With St. Paul having recently announced plans to once again tinker with its Accessory Dwelling Unit (ADU) ordinance, it seemed like an apt time to try to figure out just how many people have taken advantage of the citywide ADU ordinance passed in late 2018, and to see just what they’ve been building. So, on a recent beautiful Saturday, I set off on my bike in search of the 12 ADUs that have been permitted and built in St. Paul under the rules set in 2018.
According to data obtained from the City 10 of the 12 completed ADUs are detached units, and on my ride I discovered that all but one of them is of the over-the-garage variety. The styles and sizes vary somewhat, but the format is pretty much the same: an alley-loaded garage with an internal staircase up to the second-floor ADU. Alley-side photos sometimes miss interesting features, but here are the public facing sides of St. Paul’s garage ADUs:
The owner of one of these units saw me taking pictures in the alley and graciously offered a tour of her home. She had recently retired from a career teaching in another state, and her ADU was in the backyard of her daughter’s house. She told me it was the perfect solution as it provided the advantages of multigenerational living without everyone having to live under one roof. At 784 square feet, her apartment is a very spacious home for one person and includes a living room, dining room, large kitchen, full bath, washer/dryer nook, pantry, storage closet and a 12’x12’ bedroom. Here are some views of the interior and from the main house:
The one detached ADU that was not built over a garage was also designed for multigenerational living. This property, too, had seen the removal of an old garage, but no new garage was built in its place. Instead, the property owner built a backyard bungalow for her parents, who also moved to St. Paul from out of state to be closer to family. The entry to this ADU faces the backyard rather than the alley, and the large building behind the ADU is actually across the alley.
The remaining two ADUs on my tour were attached units, meaning they are attached to the main dwelling. So far, St. Paul does not have any of the third variety of permitted ADUs, which are internal units located entirely within the main dwelling. The first of the attached units was built as an addition onto a bungalow and the other is part of an attached garage:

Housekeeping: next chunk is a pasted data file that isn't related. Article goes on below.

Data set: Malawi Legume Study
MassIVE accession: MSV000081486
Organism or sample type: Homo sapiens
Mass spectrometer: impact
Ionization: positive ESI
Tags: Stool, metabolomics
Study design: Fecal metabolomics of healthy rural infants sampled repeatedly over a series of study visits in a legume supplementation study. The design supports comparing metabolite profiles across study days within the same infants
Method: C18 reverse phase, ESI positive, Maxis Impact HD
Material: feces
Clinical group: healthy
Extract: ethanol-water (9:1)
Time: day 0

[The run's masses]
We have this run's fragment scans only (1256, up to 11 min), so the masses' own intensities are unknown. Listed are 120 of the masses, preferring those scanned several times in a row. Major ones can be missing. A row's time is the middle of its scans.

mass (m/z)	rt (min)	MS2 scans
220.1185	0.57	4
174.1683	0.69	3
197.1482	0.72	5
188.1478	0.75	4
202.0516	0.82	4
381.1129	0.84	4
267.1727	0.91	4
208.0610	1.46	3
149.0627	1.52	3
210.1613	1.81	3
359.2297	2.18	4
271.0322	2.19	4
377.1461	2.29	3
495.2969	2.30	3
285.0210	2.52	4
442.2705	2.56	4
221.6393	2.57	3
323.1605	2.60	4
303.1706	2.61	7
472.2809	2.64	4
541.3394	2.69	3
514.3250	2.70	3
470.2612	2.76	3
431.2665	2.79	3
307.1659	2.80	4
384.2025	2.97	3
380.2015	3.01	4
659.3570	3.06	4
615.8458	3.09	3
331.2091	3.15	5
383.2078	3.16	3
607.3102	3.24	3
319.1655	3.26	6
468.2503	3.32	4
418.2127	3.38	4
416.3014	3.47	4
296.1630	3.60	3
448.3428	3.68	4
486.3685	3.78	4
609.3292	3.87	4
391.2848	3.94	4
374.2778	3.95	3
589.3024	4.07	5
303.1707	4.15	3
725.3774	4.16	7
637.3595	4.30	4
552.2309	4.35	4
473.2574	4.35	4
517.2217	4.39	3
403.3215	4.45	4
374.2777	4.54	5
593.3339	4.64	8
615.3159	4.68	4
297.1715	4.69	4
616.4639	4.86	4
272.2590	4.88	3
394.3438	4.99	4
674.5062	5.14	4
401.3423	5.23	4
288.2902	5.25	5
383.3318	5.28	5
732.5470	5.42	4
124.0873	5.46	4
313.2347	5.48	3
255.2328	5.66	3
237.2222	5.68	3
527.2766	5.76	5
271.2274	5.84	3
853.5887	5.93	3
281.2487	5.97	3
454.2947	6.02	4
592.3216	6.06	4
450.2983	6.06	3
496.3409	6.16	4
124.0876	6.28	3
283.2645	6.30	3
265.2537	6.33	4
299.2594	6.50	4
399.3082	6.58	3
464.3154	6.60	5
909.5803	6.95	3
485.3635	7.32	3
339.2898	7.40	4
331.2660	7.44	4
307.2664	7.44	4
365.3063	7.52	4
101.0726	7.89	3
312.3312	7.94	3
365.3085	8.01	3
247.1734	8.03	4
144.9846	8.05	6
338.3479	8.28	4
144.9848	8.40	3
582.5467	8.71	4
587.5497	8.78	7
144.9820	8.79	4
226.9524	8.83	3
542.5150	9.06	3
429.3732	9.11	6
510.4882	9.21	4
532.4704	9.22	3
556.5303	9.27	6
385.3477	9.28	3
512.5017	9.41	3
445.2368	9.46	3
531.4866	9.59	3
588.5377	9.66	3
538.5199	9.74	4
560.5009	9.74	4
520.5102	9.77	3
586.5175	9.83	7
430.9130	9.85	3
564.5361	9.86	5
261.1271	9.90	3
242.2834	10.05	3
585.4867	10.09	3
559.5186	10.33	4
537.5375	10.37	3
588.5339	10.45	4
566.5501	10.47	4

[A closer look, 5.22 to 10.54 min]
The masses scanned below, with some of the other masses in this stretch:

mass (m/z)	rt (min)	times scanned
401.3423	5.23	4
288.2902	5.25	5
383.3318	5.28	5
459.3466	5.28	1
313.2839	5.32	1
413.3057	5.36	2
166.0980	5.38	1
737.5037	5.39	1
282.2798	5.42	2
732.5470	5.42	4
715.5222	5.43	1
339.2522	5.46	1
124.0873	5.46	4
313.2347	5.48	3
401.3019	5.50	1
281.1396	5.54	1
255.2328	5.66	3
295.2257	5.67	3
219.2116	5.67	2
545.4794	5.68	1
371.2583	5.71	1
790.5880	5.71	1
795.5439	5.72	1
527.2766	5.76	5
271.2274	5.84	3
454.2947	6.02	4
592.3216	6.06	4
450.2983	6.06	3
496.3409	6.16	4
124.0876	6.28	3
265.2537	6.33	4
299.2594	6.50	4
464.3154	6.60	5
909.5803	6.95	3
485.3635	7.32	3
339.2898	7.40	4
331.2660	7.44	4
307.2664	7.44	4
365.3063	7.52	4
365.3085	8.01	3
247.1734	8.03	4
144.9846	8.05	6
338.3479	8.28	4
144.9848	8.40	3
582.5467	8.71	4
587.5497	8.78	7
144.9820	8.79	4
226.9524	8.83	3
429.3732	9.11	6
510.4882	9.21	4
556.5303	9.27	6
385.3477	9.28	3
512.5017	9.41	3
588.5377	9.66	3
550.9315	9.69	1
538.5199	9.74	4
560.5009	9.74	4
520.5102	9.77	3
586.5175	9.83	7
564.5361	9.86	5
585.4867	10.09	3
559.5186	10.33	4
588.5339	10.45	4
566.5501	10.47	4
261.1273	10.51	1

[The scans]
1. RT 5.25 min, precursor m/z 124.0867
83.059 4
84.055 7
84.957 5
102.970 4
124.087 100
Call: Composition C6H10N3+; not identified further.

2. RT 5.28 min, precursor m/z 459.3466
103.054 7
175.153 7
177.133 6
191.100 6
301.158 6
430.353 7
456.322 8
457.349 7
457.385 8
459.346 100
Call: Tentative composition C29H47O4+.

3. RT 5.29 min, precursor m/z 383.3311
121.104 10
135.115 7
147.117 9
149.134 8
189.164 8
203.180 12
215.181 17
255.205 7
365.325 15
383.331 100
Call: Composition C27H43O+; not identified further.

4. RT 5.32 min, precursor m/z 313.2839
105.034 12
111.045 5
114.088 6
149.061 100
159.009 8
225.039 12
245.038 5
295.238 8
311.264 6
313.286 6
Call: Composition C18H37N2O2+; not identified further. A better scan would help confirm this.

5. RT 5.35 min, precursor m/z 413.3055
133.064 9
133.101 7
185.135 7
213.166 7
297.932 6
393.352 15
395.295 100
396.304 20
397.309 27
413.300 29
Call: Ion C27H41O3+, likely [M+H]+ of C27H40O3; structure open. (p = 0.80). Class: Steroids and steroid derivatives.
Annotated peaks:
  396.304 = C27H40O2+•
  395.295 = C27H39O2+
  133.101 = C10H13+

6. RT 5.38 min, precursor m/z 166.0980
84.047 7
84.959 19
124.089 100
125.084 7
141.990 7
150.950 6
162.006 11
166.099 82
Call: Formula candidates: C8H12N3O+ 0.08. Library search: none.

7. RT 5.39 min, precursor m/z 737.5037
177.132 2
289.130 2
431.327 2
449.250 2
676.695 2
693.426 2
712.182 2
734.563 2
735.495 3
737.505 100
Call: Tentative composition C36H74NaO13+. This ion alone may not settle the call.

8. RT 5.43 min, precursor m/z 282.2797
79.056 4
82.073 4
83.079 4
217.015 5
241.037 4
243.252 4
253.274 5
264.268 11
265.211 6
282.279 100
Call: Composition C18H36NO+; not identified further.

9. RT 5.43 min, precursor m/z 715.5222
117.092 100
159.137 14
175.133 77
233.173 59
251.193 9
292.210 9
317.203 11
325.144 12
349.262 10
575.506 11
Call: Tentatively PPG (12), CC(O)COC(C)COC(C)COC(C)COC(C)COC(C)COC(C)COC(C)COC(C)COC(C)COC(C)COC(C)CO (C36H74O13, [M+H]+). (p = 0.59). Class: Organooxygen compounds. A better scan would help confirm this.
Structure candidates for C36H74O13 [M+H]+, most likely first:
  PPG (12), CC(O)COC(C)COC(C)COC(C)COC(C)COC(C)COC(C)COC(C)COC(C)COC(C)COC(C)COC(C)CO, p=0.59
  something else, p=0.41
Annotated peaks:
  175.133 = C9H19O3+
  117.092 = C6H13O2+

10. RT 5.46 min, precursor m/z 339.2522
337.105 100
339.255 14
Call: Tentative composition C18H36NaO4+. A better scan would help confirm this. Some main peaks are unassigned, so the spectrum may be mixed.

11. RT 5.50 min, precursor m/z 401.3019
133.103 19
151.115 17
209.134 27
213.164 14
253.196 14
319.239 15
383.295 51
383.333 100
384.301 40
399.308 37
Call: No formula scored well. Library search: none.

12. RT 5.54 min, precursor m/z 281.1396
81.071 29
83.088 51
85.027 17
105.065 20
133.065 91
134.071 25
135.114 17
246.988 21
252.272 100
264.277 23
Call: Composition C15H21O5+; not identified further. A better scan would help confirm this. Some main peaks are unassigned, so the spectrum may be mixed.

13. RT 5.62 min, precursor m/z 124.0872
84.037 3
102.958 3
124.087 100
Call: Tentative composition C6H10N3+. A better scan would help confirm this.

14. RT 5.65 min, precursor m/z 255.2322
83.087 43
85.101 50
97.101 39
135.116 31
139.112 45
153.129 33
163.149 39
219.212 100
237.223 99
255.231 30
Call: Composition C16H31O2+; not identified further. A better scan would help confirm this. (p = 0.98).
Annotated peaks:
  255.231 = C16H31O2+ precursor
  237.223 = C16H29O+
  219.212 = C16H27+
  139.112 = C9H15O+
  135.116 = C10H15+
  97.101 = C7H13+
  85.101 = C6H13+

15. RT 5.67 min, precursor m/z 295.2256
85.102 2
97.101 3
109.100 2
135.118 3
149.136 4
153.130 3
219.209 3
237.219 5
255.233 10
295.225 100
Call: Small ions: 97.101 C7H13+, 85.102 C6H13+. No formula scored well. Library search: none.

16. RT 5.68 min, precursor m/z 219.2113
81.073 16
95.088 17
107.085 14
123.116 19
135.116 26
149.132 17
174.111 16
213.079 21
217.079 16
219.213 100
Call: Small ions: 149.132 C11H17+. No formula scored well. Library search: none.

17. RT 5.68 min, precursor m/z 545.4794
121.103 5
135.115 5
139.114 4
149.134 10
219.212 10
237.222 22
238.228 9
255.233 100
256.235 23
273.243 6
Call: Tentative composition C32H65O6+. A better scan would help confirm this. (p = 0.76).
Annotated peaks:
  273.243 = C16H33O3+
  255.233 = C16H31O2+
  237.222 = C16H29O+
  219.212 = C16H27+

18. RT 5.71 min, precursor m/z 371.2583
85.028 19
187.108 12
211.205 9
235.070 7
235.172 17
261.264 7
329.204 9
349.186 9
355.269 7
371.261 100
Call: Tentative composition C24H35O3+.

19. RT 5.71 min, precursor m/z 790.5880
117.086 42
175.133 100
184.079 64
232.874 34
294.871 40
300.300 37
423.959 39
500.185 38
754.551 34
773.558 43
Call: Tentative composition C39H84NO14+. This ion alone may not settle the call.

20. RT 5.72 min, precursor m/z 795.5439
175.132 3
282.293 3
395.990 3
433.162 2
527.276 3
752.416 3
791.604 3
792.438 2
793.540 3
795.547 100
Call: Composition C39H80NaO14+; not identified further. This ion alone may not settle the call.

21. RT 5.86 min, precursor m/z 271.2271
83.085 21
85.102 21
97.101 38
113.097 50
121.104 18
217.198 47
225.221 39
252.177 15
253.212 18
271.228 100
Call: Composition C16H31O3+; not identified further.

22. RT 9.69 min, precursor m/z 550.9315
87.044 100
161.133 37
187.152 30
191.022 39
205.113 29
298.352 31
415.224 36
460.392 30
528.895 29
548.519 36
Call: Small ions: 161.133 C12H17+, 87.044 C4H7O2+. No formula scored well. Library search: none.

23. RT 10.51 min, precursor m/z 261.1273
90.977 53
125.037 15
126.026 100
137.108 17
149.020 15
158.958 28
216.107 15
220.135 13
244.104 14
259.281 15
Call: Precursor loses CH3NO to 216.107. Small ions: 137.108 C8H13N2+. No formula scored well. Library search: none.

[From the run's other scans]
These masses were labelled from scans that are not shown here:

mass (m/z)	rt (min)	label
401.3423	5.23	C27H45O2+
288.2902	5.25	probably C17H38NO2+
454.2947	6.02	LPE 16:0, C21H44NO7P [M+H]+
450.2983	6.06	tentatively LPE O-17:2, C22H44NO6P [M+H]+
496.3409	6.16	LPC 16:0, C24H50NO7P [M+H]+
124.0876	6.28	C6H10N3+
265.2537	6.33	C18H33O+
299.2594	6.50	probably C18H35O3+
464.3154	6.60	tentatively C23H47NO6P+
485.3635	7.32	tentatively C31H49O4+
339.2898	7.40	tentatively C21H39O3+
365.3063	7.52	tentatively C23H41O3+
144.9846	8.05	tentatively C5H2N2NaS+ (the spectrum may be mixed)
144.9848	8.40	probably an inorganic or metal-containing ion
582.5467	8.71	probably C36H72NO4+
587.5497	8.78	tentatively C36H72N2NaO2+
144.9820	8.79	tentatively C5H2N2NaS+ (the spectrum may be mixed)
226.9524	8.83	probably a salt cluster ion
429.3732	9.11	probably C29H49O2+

Data from the City indicates that, in addition to these 13 ADUs, there are five projects that are in some stage of permit review, six properties where the owner either withdrew an application or otherwise suspended or abandoned the project, four that did not progress beyond the inquiry stage, and two properties with pre-2018 structures that were legalized after the fact under the existing rules.
The Planning Commission is currently looking at ADUs as part of its “1-4 Unit Infill Housing Zoning Study,” which is meant to implement housing and land use policies in the City’s 2040 Plan. Goals of the study include “increased housing affordability, diversified housing options, and moderate increases in residential density as ways to address the current shortage of housing and accommodate the next decade of population growth.”
As part of Phase I of the Study, a number of adjustments to the ADU rules have been proposed. These include eliminating the rule permitting ADUs only on lots of at least 5,000 square feet and relaxing the current 800 square feet size limit for ADUs, to allow them to be up to 75 percent of the size of the main dwelling on the property.
These would be positive changes as far as flexibility is concerned, and ADUs are expected to receive further attention during Phase II of the 1-4 Unit Infill Housing Study. But it’s unclear if these changes will result in more ADUs being built. Conversations with architects and ADU owners indicate that the cost of construction is a barrier, if not the primary barrier, to building more ADUs, with the cost of an over-the-garage model (including the garage) typically starting at around $200,000. Detached ADUs are freestanding, fully equipped houses after all, which are made more expensive in Minnesota due to the cost of insulating them.
One architect who has planned ADUs in St. Paul and elsewhere told me that the pace of construction here matches experiences elsewhere, where it has taken time for people to learn about what is now legal and possible. Another design professional told me that people interested in ADUs love to see examples and suggested that an increase in local examples would lead to more ADUs being built. If that’s the case, perhaps an organized ADU bike tour might help spread the word.